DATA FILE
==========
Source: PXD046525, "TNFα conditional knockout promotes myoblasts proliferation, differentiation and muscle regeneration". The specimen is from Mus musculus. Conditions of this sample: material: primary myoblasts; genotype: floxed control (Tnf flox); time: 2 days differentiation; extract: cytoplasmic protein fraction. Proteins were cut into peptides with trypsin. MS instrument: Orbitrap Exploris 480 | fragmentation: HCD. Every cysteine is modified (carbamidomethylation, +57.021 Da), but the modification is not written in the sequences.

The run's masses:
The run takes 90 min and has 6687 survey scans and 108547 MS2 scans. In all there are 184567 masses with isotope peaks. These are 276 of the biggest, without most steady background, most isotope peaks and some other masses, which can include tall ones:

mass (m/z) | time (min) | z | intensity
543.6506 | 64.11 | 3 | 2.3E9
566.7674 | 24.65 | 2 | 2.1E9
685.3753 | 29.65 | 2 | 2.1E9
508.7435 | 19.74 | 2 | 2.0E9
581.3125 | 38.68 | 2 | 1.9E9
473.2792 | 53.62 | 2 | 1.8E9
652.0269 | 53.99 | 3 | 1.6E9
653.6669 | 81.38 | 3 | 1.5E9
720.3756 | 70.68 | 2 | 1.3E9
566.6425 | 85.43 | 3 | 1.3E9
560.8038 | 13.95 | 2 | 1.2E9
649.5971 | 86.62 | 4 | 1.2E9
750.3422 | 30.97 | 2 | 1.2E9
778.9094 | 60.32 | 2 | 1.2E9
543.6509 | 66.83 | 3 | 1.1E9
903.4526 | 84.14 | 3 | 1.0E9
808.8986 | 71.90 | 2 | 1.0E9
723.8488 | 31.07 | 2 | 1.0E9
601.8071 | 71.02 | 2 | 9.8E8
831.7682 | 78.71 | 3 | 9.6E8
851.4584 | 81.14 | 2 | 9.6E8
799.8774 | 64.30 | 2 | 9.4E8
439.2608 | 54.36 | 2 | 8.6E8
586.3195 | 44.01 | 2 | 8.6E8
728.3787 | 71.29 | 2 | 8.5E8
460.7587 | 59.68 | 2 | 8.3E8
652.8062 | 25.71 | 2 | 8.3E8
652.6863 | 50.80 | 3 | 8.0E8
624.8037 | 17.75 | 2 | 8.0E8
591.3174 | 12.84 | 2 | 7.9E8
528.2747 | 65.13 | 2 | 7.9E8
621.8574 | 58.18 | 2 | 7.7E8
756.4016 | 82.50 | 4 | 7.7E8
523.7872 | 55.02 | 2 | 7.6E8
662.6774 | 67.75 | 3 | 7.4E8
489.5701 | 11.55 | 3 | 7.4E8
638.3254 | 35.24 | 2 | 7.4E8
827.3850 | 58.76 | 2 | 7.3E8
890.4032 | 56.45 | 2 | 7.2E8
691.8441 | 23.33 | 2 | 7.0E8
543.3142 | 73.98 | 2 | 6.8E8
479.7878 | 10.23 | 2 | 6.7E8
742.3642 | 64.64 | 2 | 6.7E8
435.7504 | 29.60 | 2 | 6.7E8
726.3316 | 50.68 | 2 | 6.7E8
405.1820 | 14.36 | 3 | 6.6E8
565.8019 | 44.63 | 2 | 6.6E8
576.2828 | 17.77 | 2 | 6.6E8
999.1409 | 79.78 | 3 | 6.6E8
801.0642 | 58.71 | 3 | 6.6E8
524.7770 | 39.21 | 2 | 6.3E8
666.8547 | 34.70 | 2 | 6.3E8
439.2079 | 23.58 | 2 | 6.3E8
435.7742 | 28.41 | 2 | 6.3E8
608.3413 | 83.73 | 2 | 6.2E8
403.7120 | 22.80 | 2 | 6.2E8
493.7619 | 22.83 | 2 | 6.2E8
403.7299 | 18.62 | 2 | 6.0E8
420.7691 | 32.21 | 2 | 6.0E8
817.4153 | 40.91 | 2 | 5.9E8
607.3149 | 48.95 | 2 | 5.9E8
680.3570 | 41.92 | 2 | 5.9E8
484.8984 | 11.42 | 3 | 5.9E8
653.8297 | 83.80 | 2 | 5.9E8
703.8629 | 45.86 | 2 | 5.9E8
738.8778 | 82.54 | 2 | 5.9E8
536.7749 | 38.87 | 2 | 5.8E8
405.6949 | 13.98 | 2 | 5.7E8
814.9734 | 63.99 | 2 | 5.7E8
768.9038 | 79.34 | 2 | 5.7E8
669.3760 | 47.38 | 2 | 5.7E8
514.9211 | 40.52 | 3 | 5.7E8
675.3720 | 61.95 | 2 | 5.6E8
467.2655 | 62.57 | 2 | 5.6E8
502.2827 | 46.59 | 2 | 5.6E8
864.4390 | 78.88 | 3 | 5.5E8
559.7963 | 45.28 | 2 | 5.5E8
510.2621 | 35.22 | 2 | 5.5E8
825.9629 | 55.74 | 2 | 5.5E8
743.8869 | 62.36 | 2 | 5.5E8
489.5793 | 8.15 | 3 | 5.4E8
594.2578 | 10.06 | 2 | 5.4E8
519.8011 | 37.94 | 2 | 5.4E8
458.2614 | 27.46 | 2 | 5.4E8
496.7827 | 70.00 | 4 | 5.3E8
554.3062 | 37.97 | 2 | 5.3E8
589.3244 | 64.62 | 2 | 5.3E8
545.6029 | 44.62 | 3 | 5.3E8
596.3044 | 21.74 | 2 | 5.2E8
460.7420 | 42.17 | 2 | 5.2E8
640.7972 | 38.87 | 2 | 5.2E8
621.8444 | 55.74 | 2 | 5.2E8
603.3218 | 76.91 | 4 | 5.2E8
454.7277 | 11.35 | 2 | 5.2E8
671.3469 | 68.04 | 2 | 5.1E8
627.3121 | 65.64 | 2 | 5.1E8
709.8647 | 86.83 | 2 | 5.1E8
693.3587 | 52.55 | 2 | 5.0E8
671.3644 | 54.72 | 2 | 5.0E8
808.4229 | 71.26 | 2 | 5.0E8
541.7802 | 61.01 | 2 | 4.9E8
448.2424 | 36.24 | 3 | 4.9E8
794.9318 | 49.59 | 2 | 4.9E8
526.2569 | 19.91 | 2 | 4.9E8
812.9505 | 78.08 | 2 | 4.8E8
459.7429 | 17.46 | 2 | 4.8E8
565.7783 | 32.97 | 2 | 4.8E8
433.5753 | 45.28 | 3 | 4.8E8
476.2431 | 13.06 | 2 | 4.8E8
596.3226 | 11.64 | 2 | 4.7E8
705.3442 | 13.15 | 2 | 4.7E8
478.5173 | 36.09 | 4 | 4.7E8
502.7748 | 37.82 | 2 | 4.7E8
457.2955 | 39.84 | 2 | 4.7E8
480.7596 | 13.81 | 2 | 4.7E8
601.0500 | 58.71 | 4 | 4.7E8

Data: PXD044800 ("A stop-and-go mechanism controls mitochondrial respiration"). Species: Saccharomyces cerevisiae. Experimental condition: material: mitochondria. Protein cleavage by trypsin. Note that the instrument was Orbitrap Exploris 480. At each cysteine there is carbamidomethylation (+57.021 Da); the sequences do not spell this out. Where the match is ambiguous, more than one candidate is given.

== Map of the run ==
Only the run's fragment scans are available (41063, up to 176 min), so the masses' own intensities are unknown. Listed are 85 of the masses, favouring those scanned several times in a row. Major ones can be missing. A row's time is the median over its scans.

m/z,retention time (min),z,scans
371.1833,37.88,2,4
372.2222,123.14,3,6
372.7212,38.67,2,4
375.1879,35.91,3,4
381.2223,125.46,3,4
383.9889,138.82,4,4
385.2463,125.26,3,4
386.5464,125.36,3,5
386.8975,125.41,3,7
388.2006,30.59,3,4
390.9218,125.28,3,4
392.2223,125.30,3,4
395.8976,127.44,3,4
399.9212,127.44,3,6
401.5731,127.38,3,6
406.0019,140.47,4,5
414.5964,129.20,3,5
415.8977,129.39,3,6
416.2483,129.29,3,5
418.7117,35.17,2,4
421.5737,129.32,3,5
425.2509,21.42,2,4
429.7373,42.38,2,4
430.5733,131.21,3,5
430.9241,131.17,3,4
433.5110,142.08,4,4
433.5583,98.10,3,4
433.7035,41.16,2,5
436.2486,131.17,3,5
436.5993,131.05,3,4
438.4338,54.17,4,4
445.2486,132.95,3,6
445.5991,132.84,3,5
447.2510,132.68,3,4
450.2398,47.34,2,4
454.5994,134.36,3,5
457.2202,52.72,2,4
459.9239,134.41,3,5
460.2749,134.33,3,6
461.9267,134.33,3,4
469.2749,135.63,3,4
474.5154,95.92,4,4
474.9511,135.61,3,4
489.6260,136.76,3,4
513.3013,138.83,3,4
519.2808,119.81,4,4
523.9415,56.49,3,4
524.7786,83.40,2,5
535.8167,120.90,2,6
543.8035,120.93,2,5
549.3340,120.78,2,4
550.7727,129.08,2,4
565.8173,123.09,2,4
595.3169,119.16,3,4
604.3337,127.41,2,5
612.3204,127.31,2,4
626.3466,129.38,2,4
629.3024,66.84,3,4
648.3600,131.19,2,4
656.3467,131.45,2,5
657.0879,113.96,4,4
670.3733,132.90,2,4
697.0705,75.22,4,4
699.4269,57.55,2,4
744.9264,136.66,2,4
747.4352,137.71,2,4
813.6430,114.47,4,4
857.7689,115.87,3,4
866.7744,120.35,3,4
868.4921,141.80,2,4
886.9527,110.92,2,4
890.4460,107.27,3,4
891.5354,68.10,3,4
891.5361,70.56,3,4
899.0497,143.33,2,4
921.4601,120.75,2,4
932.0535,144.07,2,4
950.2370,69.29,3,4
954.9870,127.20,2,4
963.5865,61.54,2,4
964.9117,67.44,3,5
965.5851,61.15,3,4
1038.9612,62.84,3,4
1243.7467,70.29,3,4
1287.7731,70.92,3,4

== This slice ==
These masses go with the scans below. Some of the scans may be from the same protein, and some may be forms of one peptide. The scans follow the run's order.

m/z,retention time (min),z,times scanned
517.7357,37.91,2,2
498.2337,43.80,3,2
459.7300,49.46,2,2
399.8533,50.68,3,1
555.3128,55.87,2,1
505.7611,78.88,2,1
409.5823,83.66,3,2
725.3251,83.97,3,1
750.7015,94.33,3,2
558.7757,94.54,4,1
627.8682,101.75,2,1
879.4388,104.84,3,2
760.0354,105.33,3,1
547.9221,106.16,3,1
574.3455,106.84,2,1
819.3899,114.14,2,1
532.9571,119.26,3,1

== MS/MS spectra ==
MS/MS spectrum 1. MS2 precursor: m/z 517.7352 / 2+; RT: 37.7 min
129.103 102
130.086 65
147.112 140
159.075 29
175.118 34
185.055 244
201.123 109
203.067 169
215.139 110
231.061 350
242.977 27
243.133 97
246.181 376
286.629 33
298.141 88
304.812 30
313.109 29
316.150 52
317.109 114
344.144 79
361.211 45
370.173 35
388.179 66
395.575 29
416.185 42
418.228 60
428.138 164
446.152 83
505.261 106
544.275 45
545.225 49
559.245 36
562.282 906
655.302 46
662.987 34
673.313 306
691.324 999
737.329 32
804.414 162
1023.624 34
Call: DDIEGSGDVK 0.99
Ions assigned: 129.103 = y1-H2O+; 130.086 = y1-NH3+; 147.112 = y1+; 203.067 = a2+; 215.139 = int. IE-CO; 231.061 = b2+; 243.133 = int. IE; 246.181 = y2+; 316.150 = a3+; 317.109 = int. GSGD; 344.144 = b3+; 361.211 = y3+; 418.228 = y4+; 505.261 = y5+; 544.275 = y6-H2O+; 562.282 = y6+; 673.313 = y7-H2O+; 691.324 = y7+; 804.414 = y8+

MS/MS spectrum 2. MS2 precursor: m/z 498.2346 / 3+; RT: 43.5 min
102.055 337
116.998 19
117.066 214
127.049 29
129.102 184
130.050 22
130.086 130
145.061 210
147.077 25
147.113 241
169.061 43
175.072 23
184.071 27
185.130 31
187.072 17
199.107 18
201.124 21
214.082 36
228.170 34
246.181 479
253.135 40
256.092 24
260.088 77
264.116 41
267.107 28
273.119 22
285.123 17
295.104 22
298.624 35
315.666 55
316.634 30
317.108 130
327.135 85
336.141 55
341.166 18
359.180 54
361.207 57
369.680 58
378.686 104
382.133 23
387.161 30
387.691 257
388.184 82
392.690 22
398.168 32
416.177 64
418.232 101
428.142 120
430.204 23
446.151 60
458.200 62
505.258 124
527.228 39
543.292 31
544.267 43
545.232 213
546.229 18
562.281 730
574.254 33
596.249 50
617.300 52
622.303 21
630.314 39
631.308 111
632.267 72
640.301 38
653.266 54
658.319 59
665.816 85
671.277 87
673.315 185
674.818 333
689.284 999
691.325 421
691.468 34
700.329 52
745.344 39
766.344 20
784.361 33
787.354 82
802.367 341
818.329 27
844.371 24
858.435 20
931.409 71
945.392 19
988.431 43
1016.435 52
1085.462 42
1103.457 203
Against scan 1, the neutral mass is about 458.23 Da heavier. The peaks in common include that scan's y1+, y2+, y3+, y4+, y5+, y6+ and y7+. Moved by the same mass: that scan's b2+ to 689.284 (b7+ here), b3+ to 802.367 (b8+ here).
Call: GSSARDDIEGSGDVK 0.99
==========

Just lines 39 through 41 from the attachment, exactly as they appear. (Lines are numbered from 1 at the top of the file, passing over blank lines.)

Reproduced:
662.6774 | 67.75 | 3 | 7.4E8
489.5701 | 11.55 | 3 | 7.4E8
638.3254 | 35.24 | 2 | 7.4E8